The Fourth of July is almost here, and you know what that means: fireworks. They are breathtaking to behold; beautiful arrays of color bursting in the sky — but they're also a pain in the butt to photograph. That is, unless you know the right way to shoot 'em.
Below are six dos and don'ts for photographing fireworks with your phone this year.
Do: Shoot With An App
Don't: Use A Flash
A flash can be helpful if the lighting is subpar and your subject is roughly 4 to 10 feet from your phone. Fireworks are way farther away than that, so that flash is going to do zilch to help your photo. If you're photographing friends with fireworks in the background, using the flash will illuminate them, but darken the bursts in the sky. And, as PicsArt's Megan Ann Harmon told us, it's easier to edit a darker photo and lighten it than it is to edit an over-exposed photo, anyway.
Do: Use Burst Mode
When you hit the panic moment of, "There's so much happening at once!" it's also time to hit the button — the Burst Mode button. Burst Mode is a setting on most phones these days; on iOS, you can activate it simply by tapping and holding the shutter. When you do that, your phone will snap photos rapid-fire, basically ensuring you've got at least one amazing image from the action. If you're low on phone storage space, though, just be sure to go back through and delete the bunches of burst shots afterwards.
Don't: Just Shoot Fireworks Alone
Capturing more than just fireworks in the sky, like in the image above, gives the fireworks some scope in terms of size, and makes the shot more interesting. Try capturing the crowd in your shot, a few towering skyscrapers, or even the moon. (Fireworks over a body of water make for stunning images, too, due to their reflections.) A selfie stick can also be helpful for snapping unique photos — just be sure not to poke anyone with it, or obstruct people's views by leaving it up in the air for a long time.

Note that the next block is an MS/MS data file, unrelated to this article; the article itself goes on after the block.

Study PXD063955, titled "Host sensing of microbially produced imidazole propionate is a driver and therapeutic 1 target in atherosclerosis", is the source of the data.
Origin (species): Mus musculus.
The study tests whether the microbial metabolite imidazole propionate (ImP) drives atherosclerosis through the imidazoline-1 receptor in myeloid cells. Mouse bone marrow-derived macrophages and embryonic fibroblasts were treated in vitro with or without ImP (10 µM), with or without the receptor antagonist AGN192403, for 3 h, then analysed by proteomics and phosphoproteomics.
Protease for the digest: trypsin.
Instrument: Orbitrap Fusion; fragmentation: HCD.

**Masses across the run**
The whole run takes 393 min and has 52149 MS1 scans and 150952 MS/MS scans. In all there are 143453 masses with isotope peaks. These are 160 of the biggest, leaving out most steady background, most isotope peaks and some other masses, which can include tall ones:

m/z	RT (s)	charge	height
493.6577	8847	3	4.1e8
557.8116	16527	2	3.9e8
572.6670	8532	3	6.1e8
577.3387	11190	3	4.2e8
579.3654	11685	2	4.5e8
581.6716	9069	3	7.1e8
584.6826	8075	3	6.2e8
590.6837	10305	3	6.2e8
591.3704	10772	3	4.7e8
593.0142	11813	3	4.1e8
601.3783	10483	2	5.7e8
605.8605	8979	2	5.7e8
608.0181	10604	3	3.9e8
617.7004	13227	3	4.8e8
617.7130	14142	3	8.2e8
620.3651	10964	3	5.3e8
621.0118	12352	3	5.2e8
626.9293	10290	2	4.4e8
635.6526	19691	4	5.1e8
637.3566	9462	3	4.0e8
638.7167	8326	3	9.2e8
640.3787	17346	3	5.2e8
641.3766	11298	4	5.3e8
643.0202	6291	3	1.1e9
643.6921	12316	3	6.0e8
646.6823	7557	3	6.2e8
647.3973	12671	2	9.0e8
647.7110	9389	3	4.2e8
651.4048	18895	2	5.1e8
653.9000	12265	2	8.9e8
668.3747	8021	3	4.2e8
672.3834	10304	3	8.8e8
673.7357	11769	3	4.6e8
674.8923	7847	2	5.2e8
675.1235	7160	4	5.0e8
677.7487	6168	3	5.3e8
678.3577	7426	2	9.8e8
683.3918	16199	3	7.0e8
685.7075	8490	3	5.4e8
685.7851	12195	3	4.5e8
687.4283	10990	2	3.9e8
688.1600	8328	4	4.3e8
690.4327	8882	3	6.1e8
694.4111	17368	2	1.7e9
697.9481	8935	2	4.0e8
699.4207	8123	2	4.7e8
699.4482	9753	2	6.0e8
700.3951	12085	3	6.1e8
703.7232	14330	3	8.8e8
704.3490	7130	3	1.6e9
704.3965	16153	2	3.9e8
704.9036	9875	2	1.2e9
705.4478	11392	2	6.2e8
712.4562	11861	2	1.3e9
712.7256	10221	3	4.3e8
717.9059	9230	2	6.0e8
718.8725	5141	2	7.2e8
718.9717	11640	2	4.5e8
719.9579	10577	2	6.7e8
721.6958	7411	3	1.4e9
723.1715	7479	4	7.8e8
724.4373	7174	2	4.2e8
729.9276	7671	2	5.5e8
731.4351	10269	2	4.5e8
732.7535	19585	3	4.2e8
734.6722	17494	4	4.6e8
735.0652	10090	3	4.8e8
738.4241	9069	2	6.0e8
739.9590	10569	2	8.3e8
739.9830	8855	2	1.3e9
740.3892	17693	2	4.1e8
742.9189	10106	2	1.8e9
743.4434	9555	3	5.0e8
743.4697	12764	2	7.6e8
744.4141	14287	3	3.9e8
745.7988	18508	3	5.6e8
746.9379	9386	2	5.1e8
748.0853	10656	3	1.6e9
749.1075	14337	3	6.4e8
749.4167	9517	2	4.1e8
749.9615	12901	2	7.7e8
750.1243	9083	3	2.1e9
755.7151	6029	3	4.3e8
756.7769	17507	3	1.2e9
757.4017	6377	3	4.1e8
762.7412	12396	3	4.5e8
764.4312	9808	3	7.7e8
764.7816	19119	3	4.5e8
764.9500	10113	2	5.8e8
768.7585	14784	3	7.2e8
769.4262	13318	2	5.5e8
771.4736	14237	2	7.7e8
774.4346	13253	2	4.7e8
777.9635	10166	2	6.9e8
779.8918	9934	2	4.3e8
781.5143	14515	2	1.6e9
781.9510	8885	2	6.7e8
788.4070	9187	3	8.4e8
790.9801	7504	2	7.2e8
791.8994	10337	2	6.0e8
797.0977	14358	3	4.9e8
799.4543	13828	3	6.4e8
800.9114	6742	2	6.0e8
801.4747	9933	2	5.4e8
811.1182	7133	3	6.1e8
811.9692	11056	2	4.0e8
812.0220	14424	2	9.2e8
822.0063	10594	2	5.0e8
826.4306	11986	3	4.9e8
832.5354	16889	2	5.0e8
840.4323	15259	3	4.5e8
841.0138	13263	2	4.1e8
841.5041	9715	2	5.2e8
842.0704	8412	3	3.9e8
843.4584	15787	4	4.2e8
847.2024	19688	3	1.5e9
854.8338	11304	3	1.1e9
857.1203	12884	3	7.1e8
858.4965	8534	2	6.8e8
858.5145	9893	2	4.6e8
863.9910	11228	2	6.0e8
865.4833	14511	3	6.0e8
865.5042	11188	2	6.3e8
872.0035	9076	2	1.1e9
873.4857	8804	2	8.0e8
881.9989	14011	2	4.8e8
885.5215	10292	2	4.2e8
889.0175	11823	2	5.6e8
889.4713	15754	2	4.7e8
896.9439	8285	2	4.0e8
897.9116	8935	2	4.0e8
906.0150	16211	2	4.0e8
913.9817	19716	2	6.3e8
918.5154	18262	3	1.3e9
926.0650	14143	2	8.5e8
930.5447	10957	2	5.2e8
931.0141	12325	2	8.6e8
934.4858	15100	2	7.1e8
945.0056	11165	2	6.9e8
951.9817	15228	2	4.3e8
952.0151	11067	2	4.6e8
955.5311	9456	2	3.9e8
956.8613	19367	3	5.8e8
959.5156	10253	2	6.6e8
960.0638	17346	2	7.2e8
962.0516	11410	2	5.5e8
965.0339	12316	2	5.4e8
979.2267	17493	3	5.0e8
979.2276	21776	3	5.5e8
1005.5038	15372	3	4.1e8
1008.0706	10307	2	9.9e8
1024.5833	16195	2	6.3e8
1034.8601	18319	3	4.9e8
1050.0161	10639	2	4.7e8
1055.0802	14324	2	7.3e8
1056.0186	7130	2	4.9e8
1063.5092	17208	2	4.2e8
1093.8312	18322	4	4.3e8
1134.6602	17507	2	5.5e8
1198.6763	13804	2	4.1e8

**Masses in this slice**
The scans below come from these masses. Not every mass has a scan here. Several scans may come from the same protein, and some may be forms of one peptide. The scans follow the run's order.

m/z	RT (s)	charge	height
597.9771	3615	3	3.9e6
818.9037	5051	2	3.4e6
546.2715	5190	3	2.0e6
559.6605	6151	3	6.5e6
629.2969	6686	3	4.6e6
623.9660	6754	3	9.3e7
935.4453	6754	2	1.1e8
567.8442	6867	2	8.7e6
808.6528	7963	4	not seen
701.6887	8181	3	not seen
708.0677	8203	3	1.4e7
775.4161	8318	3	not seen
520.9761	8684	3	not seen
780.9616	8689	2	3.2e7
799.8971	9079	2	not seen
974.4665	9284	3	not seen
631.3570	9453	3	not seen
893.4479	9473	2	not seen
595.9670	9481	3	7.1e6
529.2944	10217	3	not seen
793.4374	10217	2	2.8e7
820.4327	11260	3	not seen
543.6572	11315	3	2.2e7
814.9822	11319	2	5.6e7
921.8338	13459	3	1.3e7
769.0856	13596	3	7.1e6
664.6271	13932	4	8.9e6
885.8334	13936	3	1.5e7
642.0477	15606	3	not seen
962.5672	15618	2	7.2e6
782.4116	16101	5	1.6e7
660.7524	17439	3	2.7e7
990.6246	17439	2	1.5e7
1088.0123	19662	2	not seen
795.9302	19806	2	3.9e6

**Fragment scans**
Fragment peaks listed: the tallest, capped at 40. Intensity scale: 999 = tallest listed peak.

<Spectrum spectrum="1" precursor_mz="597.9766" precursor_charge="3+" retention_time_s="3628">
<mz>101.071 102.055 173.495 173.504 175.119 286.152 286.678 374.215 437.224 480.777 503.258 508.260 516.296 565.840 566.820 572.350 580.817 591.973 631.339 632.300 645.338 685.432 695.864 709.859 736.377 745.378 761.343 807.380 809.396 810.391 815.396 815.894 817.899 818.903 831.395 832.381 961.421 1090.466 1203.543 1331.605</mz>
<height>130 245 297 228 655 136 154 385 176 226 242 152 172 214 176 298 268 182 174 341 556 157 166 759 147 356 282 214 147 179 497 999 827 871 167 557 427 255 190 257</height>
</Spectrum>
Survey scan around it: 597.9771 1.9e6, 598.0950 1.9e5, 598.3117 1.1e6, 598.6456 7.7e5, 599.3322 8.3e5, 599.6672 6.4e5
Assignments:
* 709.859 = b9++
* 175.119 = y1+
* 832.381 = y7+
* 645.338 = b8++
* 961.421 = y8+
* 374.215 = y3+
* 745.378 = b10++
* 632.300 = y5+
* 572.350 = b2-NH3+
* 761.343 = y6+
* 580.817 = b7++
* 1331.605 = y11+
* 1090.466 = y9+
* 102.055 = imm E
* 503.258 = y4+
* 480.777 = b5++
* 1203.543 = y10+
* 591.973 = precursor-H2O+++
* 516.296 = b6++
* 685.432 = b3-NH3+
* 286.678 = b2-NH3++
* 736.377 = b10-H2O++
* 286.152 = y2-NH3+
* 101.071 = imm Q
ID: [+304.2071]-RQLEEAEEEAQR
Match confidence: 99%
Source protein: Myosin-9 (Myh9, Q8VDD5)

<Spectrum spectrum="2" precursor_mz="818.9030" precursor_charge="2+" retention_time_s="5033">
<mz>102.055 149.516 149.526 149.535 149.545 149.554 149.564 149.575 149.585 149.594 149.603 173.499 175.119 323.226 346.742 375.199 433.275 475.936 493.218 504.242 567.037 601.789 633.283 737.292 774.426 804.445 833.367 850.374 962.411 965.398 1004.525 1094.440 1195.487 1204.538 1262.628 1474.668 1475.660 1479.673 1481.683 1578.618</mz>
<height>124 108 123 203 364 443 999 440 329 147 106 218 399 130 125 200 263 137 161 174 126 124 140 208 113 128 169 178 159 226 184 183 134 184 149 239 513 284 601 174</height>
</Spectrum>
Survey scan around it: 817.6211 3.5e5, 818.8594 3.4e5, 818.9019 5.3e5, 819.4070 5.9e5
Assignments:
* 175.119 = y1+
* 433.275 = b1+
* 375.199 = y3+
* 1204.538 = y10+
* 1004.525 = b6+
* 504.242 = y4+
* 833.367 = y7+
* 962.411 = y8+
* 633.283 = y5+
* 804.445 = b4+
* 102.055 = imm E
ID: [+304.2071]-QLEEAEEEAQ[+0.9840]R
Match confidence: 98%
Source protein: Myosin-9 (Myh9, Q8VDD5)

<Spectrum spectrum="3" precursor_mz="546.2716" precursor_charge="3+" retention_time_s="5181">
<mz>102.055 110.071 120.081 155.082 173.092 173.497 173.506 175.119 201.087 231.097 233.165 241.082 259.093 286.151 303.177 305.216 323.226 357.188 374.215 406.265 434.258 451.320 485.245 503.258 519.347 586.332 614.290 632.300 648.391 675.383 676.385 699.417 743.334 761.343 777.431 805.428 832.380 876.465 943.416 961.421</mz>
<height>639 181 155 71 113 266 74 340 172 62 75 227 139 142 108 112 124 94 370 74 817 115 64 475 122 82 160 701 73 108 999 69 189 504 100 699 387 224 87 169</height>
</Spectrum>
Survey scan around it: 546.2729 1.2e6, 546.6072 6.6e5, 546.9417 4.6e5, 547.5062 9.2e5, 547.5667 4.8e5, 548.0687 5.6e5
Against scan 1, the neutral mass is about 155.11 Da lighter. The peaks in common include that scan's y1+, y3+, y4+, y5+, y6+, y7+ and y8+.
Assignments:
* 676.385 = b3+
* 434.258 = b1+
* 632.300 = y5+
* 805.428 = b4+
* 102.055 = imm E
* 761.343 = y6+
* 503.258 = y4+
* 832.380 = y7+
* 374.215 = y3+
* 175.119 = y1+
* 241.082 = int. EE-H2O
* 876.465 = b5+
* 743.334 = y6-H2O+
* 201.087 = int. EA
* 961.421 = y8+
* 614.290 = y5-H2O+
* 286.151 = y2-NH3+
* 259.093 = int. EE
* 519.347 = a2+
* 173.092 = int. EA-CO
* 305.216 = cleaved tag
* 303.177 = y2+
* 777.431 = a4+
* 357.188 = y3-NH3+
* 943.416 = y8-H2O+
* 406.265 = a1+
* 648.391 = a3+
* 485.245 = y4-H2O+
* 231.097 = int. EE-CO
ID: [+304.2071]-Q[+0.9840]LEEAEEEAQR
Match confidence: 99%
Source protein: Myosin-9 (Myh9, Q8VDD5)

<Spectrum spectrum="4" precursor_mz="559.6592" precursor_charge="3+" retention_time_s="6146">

Do: Use A Tripod
When shooting fireworks in the dark, it's good to have a steady hand and a long exposure. The longer your phone can absorb light from the fireworks, the more brilliant the shot will be. If you don't have a tripod (such as a $30 JOBY GorillaPod), try steadying your hands on a railing, chair, or the ground. Then, you can try an app such as Slow Shutter Cam ($2 on iOS) or Long Exposure Camera 2 (free on Android) to enable you to snap photos with longer exposures than your phone's default camera app normally allows.
Do: Edit Images Afterwards
Adjusting the brightness, saturation, and other photo settings can help boost a fireworks shot from "decent" to "great." The Digital Photography Bureau also recommends upping the contrast, so blacks look blacker and the fireworks' colors pop. (For a darker backdrop for your fireworks, be sure to shoot into the east, rather than the west, where the sun sets.)
And one more tip: If you focus your photo snapping towards the beginning of the show, while you may miss out on capturing some of the more epic fireworks arrangements, you'll also miss out on all the smoke in the sky.